Donna Pierantoni: Home care crisis’ impact on disabled adults, seniors |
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Donna Pierantoni: Home care crisis’ impact on disabled adults, seniors


Home health aides provide valuable and compassionate home care services to seniors and adults with disabilities that enable them to remain safe at home and out of nursing homes. As a clinical manager who oversees a team of home health aides, I know our state is in a home care crisis, and implore the Legislature to increase funding to the state’s Personal Assistance Services (PAS) program by 10% as soon as possible.

Pennsylvania is the fourth most rapidly aging state, and demand for aides is growing exponentially. With wages increasing for jobs in food service and retail, it’s extremely difficult to hire and retain enough aides to meet demand.

The people home health aides serve depend on their services usually because they live alone, a family member is employed, or a family member needs help due to fatigue or inability to perform all the tasks necessary to keep their loved one safe and healthy at home.

Home care offers both residents and the state what they want: It allows people to age in place safely and independently, it keeps families together, and it keeps Pennsylvanians out of nursing homes that cost the state’s Medicaid program much more money. But this care is dependent on the state making sure that agencies have the proper funding to offer home health aides a living wage. We urgently need the state Legislature to make a wage increase a top priority.

Right now, the state’s low Medicaid reimbursement rates often prevent the elderly and disabled from receiving quality care required in their homes because providers cannot properly staff cases. Home health care providers cannot attract enough quality aides at the wages they can offer. As aides take jobs in fast food and retail, the lack of caregivers means unfilled shifts, which can put vulnerable people in danger — they may sleep in wheelchairs, be unable to get out of bed, or miss meals and medications.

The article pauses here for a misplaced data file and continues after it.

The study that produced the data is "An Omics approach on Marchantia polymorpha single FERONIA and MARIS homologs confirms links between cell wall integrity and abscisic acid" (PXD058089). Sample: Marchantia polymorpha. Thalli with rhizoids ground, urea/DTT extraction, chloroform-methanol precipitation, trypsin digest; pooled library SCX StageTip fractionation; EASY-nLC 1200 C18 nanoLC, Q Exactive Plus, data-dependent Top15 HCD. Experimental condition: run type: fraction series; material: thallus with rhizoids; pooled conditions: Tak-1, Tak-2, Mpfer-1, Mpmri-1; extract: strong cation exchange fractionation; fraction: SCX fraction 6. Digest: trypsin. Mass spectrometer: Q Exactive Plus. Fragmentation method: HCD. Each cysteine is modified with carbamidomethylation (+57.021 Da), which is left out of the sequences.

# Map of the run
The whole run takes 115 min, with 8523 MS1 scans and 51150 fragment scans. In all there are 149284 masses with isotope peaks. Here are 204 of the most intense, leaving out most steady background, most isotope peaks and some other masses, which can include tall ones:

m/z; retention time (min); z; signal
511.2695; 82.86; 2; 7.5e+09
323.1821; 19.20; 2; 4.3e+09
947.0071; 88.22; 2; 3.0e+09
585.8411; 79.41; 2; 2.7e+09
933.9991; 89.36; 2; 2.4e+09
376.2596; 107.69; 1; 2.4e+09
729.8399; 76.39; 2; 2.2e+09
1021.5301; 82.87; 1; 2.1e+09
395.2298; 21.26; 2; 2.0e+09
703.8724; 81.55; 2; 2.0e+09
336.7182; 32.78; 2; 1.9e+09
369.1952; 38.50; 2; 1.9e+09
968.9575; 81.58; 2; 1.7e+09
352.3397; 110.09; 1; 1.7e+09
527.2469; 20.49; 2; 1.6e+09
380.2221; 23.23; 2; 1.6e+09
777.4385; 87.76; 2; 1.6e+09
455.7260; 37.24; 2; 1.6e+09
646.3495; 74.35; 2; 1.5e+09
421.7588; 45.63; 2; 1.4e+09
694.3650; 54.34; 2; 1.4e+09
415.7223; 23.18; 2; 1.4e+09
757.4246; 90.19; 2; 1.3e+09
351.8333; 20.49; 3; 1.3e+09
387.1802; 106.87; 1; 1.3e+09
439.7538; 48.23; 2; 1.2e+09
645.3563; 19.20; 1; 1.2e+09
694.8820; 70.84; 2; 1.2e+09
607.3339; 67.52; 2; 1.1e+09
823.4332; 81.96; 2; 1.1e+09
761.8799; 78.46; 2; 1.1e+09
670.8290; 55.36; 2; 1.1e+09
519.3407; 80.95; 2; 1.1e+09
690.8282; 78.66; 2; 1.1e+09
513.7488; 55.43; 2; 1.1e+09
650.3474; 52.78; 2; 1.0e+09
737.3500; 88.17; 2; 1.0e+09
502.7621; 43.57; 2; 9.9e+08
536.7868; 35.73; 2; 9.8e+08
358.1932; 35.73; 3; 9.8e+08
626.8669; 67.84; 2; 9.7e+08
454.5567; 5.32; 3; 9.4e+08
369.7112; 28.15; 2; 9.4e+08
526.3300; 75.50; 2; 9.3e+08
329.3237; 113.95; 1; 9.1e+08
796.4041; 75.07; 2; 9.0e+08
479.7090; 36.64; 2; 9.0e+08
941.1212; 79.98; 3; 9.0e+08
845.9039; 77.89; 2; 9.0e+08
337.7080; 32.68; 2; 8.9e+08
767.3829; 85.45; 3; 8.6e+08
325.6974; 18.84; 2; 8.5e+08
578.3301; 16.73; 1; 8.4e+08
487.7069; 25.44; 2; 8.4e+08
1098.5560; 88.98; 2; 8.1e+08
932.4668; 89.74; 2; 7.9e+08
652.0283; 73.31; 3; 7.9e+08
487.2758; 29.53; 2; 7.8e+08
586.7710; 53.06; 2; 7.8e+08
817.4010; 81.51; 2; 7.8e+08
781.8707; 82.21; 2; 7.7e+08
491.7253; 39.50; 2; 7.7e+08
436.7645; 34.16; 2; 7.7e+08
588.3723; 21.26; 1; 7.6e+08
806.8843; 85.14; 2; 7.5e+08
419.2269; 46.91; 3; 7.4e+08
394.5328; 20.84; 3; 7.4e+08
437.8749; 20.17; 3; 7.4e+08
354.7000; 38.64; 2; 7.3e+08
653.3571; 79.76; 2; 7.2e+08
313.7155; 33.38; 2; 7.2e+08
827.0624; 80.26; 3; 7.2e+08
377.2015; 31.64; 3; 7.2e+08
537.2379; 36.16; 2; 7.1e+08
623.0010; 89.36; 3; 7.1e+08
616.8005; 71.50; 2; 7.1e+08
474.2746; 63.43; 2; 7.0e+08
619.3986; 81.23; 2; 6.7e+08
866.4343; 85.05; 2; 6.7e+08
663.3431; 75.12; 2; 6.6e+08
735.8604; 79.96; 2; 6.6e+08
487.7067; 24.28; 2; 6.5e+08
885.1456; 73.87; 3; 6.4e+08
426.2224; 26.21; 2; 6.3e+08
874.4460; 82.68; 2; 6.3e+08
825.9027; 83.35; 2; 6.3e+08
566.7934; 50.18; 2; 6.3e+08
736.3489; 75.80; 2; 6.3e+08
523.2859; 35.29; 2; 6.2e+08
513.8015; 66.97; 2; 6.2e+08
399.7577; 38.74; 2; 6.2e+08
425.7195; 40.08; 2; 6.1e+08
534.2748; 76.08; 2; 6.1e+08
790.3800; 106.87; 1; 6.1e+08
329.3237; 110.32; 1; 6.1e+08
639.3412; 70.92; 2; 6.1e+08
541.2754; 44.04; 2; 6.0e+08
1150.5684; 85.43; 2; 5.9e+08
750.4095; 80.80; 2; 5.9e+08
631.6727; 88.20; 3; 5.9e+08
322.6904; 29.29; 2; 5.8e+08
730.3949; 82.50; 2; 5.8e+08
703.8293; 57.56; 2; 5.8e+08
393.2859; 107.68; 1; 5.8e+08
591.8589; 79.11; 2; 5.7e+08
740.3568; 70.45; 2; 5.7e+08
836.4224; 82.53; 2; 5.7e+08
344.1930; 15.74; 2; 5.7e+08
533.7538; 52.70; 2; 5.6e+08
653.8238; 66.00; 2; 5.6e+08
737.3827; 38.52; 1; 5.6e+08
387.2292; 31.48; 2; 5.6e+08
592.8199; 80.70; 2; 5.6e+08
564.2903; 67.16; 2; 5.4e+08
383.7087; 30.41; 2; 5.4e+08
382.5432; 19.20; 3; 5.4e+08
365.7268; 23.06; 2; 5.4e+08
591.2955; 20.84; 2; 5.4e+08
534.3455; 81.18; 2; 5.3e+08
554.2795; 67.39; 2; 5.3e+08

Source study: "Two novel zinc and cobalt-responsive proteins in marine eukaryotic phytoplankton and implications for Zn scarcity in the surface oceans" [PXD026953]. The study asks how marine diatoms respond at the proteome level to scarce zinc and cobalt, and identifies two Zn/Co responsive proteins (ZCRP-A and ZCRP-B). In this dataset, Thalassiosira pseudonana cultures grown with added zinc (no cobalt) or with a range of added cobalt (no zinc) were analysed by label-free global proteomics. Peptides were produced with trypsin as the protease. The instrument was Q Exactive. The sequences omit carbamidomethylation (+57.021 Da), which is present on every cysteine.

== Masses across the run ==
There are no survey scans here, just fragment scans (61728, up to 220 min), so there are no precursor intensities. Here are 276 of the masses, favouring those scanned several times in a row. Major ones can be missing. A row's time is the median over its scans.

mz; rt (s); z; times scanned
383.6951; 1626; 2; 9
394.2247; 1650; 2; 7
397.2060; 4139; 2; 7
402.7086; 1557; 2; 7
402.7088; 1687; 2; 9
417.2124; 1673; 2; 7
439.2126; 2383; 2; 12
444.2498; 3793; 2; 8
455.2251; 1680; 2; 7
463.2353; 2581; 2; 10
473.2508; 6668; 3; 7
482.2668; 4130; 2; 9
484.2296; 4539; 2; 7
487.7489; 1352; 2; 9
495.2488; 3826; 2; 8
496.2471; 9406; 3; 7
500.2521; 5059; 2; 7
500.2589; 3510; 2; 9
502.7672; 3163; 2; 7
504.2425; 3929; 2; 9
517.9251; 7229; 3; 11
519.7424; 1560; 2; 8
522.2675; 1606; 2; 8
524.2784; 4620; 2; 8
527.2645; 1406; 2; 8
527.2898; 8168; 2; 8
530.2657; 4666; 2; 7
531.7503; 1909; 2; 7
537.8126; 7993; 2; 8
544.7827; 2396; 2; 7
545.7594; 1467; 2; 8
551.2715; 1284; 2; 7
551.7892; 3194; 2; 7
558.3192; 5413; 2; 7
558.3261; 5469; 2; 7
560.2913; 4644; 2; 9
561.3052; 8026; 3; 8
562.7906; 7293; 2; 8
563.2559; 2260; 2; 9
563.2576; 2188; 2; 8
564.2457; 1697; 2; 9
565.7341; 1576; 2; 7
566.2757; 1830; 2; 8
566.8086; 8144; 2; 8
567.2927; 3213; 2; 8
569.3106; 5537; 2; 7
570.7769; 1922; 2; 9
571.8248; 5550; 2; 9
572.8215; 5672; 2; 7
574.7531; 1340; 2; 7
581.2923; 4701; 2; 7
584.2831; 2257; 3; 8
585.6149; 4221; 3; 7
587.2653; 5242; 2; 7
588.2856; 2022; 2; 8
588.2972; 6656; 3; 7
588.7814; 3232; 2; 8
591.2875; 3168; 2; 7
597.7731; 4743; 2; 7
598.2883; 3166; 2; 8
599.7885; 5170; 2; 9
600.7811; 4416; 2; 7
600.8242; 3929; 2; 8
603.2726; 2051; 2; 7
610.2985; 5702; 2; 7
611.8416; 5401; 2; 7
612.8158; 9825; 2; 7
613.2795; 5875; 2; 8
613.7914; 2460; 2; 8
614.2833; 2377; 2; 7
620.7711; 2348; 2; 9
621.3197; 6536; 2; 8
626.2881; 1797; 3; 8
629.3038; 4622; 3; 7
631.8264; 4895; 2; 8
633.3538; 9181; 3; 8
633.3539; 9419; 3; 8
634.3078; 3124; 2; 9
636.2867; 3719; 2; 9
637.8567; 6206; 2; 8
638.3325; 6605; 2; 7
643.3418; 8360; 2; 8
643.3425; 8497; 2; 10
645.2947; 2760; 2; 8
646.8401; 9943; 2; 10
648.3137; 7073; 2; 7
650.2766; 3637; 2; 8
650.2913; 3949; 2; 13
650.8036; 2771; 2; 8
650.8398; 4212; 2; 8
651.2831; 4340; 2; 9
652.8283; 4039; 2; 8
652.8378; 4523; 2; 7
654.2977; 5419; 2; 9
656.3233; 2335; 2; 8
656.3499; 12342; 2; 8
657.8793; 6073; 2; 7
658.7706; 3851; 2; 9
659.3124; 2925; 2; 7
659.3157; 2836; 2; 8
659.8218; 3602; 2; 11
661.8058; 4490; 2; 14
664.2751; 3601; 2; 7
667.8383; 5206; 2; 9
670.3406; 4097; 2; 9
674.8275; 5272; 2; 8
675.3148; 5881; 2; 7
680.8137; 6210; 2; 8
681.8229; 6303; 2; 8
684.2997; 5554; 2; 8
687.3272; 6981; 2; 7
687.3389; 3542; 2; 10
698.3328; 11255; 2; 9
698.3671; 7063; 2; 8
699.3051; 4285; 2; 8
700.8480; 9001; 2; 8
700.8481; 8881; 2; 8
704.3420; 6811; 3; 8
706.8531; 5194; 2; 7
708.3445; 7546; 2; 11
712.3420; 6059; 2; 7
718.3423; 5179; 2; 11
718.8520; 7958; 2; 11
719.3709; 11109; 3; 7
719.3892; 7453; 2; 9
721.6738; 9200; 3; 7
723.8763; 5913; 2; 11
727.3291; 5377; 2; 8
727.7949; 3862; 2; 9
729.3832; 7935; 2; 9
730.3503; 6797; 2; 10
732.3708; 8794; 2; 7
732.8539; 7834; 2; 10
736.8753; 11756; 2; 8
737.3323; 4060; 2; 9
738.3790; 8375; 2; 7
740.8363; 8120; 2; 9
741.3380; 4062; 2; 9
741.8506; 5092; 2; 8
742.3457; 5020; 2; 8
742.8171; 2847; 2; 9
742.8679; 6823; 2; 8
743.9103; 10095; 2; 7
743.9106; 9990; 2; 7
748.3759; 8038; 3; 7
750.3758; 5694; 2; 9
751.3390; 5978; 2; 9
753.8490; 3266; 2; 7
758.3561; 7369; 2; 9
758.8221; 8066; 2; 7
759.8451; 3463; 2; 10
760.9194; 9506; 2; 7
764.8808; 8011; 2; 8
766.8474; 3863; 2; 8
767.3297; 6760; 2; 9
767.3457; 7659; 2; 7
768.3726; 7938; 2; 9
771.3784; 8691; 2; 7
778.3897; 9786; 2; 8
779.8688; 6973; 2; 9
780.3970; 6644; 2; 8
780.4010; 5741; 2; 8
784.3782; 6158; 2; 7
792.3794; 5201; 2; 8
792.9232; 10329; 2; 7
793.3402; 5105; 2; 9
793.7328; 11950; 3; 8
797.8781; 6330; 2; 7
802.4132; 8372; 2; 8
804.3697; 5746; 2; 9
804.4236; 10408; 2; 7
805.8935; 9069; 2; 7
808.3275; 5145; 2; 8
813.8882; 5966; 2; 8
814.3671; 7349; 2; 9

Between 2015 and 2018, the turnover rate for home health aides went from 50% to 88%, exceeding the national turnover rate of 82%, as less demanding and less stressful jobs pay more. The state is responsible for funding the PAS program and for ensuring that there are enough aides to care for residents within the program. The state established the PAS rates in 2012 and raised them once, by 2%, in 2014. At the same time, the cost of living and agencies’ costs — taxes, worker’s comp, training, onboarding, criminal background checks (which have gone up from $8 to $22 per check), equipment and supplies — have gone up by much more than 2%.

If the state were to increase funding by 10%, home care providers would be able to increase the pool of caregivers and better keep up with the demand. The issue is becoming more dire as our state’s population continues to grow older while caregiver turnover continues to increase.

The Legislature needs to support a wage increase. I urge our legislators and Gov. Tom Wolf to consider the many seniors and disabled adults who need this care and make the right decision to ensure that agencies can pay aides a living wage and continue to provide the services needed to keep our most vulnerable populations at home.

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